Christ as the Artistic Genius

William Blake was an artist, author, inventor, and a Christian, or so he said. His Christianity was radical, especially for his time (1757-1827). I would add that it still is radical today. Centred in a strongly Christian society, Blake re-envisioned Christianity, creating his own views on Christian teachings, which were inspired through a number of influences. Yet not whimsically inspired, for he was culturally aware, and familiar with many major literary and artistic works, both contemporary and ancient. He also had an esoteric side to this thought, drawing from writers including Jakob Böhme, Paracelsus, and Immanuel Swedenborg.

Blake’s Christianity differed from orthodox denominations of his era. While he held to many of the moral teachings involving how to love and live, and referred to the Bible regularly (through his own interpretation), he was not known to attend a church regularly or any other religious gatherings. His writing included ideas that breached traditional Christian decorum, including a text entitled The Marriage of Heaven and Hell, which describes an inversion to Christianity as a truer teaching of wisdom (contained in a Bible of Hell), and promotes the liberated energy of the devil over the self-righteous rules of angels. Blake’s art also included images of demons, spirits, and other supernatural beings. Despite this, Blake called himself a Christian, and encouraged others to also be Christians. In a sense, his vision spanned both heaven and hell.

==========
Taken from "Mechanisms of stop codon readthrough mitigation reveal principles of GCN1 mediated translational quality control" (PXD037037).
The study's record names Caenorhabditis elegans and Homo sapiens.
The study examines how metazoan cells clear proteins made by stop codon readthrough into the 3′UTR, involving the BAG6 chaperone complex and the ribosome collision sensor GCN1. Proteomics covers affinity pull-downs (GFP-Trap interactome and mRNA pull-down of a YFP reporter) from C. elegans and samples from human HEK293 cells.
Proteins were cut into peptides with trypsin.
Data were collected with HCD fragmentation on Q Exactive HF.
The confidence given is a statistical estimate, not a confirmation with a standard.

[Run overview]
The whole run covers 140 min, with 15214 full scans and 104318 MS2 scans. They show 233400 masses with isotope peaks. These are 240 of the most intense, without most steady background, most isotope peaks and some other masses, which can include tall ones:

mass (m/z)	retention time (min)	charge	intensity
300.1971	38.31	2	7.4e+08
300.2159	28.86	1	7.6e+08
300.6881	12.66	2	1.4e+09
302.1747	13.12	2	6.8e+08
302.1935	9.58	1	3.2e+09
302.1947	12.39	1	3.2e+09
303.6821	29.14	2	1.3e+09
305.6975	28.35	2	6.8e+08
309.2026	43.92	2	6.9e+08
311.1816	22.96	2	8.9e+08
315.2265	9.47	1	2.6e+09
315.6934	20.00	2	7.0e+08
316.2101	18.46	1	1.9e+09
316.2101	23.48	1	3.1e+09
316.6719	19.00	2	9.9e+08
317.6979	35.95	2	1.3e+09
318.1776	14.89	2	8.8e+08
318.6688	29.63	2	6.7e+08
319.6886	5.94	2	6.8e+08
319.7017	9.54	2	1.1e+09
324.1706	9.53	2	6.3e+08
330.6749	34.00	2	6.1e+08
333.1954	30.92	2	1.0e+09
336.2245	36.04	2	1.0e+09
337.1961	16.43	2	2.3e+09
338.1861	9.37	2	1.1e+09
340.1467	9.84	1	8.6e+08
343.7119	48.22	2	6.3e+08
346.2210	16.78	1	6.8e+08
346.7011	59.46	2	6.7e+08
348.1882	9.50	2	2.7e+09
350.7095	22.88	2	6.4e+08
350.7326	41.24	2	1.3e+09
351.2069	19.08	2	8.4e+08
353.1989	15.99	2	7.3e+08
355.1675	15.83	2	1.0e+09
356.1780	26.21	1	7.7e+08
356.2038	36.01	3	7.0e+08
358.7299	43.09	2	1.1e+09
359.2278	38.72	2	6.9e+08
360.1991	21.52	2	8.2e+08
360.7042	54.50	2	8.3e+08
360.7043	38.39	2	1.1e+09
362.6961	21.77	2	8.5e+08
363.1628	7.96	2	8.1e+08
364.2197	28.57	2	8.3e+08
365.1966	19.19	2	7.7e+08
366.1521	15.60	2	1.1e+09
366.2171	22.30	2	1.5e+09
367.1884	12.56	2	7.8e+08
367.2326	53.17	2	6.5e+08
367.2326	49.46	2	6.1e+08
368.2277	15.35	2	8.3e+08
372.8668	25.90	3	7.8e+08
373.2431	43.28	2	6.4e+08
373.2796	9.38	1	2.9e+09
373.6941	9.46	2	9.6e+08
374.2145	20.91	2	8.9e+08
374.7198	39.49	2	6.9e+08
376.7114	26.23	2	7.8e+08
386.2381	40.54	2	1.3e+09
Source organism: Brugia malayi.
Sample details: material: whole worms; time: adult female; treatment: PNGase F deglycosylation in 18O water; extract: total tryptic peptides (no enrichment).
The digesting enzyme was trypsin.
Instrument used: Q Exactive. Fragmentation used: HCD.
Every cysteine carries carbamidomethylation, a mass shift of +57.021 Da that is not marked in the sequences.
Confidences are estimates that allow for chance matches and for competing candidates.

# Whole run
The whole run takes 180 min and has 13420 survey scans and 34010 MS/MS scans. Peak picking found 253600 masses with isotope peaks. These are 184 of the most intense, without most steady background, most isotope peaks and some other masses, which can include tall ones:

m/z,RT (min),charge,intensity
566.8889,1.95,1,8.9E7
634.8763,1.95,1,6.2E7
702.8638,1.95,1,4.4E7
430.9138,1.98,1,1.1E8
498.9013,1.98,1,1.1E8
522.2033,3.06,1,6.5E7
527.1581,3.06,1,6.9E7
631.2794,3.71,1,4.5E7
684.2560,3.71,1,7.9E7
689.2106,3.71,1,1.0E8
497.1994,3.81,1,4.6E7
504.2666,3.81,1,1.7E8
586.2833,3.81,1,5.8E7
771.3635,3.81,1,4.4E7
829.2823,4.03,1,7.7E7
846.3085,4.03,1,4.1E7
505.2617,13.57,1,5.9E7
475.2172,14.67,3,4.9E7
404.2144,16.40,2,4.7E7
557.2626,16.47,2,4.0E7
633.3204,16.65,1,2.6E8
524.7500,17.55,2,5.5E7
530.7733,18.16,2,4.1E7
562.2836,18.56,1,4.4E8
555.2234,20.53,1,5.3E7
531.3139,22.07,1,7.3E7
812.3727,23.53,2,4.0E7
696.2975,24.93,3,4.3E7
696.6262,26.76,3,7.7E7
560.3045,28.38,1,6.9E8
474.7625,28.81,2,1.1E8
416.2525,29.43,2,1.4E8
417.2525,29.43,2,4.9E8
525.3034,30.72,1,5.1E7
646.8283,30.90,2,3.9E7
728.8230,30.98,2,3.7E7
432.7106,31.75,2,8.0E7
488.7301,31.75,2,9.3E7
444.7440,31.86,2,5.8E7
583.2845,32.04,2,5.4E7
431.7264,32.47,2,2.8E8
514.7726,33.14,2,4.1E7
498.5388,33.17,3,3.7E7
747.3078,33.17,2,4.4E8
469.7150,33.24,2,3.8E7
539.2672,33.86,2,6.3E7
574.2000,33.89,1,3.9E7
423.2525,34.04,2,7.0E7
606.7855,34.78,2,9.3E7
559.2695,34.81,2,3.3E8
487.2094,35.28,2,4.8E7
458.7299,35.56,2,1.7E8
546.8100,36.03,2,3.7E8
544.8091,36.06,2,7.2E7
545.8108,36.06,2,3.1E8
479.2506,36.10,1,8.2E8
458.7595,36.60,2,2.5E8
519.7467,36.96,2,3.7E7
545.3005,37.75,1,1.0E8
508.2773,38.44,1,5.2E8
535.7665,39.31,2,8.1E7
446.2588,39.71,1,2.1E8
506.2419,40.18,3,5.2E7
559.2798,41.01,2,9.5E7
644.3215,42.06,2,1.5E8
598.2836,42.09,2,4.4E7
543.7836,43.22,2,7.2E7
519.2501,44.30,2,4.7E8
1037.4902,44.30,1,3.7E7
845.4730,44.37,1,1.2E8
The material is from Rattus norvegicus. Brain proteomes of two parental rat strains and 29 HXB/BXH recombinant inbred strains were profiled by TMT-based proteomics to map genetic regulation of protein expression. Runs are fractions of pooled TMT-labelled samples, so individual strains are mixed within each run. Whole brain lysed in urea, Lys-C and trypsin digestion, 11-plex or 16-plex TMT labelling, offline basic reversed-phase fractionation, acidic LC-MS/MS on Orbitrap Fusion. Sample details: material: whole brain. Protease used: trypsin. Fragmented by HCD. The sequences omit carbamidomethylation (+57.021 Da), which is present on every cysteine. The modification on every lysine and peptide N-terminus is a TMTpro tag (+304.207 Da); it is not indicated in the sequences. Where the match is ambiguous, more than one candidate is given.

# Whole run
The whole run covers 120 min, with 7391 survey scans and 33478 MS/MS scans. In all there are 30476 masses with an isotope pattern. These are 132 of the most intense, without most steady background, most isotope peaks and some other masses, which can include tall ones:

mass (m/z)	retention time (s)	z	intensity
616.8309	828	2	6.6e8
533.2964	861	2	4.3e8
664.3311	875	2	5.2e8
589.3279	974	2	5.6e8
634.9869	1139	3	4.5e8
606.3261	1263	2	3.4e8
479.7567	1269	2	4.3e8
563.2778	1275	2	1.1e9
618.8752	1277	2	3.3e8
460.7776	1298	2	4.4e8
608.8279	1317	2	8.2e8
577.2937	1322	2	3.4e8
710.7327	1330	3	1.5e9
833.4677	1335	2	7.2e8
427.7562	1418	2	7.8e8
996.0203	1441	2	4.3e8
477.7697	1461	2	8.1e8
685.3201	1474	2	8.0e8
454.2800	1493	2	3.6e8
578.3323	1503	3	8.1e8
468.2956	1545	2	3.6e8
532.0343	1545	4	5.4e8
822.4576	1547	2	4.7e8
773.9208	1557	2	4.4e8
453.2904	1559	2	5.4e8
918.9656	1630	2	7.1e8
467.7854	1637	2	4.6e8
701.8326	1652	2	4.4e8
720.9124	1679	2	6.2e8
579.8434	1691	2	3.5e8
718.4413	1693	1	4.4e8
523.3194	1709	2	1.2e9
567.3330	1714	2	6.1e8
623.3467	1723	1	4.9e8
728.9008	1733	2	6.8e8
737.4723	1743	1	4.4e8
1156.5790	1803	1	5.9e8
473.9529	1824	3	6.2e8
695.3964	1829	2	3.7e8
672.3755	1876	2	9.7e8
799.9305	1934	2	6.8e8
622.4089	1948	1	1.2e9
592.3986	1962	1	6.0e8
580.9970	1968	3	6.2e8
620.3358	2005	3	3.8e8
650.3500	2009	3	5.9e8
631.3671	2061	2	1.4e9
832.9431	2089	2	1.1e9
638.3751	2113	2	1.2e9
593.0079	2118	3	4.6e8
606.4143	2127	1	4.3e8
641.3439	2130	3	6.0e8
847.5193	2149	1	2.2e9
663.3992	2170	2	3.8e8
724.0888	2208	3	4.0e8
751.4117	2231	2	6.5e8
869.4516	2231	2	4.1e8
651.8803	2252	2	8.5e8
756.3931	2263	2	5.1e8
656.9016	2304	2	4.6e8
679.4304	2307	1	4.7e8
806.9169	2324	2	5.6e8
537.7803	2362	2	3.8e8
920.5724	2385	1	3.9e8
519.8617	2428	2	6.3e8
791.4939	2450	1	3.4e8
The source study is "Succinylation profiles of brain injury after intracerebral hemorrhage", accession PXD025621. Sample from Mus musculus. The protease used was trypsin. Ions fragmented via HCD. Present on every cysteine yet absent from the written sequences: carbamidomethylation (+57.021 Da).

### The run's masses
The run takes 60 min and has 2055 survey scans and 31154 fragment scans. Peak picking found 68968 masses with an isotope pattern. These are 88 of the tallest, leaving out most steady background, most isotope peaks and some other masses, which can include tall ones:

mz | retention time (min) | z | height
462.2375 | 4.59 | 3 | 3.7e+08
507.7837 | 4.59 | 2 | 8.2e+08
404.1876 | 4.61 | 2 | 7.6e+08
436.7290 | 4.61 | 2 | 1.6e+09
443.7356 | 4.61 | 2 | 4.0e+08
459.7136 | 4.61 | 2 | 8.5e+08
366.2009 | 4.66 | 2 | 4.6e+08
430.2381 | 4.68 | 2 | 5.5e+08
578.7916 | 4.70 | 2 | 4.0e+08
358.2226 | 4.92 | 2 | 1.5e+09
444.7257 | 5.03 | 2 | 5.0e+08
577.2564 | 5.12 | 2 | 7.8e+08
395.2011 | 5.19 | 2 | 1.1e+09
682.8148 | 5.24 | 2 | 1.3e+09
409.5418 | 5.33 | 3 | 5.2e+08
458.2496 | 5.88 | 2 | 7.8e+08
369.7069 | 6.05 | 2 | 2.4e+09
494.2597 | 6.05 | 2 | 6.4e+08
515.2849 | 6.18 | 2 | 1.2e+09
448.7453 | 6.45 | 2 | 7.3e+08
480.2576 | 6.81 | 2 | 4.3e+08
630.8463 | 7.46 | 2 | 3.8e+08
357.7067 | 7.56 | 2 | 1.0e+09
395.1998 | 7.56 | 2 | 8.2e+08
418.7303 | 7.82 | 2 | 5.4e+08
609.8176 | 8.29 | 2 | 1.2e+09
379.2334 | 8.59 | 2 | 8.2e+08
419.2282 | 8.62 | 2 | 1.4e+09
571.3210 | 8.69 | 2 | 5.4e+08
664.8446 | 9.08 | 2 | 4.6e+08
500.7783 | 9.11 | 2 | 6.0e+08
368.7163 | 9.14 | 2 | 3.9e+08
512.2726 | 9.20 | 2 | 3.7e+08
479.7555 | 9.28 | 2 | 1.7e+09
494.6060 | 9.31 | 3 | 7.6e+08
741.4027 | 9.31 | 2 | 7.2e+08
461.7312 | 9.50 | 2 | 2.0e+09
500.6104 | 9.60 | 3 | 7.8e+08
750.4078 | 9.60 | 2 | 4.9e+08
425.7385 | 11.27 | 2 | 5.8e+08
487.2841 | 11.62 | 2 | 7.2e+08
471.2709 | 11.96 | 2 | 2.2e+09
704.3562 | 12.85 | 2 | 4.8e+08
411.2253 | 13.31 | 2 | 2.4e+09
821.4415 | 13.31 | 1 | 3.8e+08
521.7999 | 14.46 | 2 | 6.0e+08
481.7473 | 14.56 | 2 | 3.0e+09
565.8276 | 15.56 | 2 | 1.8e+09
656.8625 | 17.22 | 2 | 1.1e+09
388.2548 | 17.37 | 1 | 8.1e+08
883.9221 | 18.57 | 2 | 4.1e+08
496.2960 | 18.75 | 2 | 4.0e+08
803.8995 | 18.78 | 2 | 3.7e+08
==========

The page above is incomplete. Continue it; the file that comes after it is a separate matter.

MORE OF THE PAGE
Blake, William. The Great Red Dragon and the Woman Clothed with Sun. 1805. Brooklyn Museum, New York.

After Blake’s death, his work entered the hands of a follower, Frederick Tatham, who came to think of it as inspired by Satan and so destroyed a number of works. Blake’s associate, John Linnell, also in contact with Tatham, encouraged the censorship of Blake’s work where it was irreverent to Christianity.

So if Blake says he is a Christian, then one must review what exactly this means.

He was born over a century after the end of the Reformation, at a time when Christianity was open to a far greater variety of interpretations. He was also part of the dawn of Romanticism, an artistic movement that values individual imagination, emotions, creativity, and spirituality. He saw art (visual and literary) as the way to access God, to draw divine vision into the world, through artistic works that would in turn open their readers or viewers to their own divine imagination.

Not only did he often consider his works visions from the divine, but he constructed them as mythic narratives, showing how to awaken to a state of vision. Blake recreates Western mythology in a new light, offering mythological bridges that join his vision of the divine with the world, so that the reader or viewer can cross such bridges with their imagination.

In short, to Blake, religion is the practice of art. Art (in the sense of the arts) is worship, work, and ritual. Yet this does not mean Blake would agree that all art is such. To understand what he meant by the practice of art requires study of his work (both textual and visual). To the artist or writer inspired by Blake, there is a wealth of material that can guide an in-depth Blakean practice of art, or at the least, offer some ideas towards Blakean influence in one’s own creative practice. On a broader scale, art is the art of living as a human being, in whatever work one does, which Blake also relates through his vision.

Religion is viewed quite differently today than in Blake’s time. Blake lived in a pervasively Christian society, and his creative practice was his communication with his surroundings. We must avoid jumping to stereotypical conclusions about what is meant by religious terms Blake uses, and look deeper into what Blake meant by them. He drew from Christianity as well as other influences, and he was radical for his time – so much so that he only began to be acknowledged fifty to one hundred years after his death, and even today remains obscure.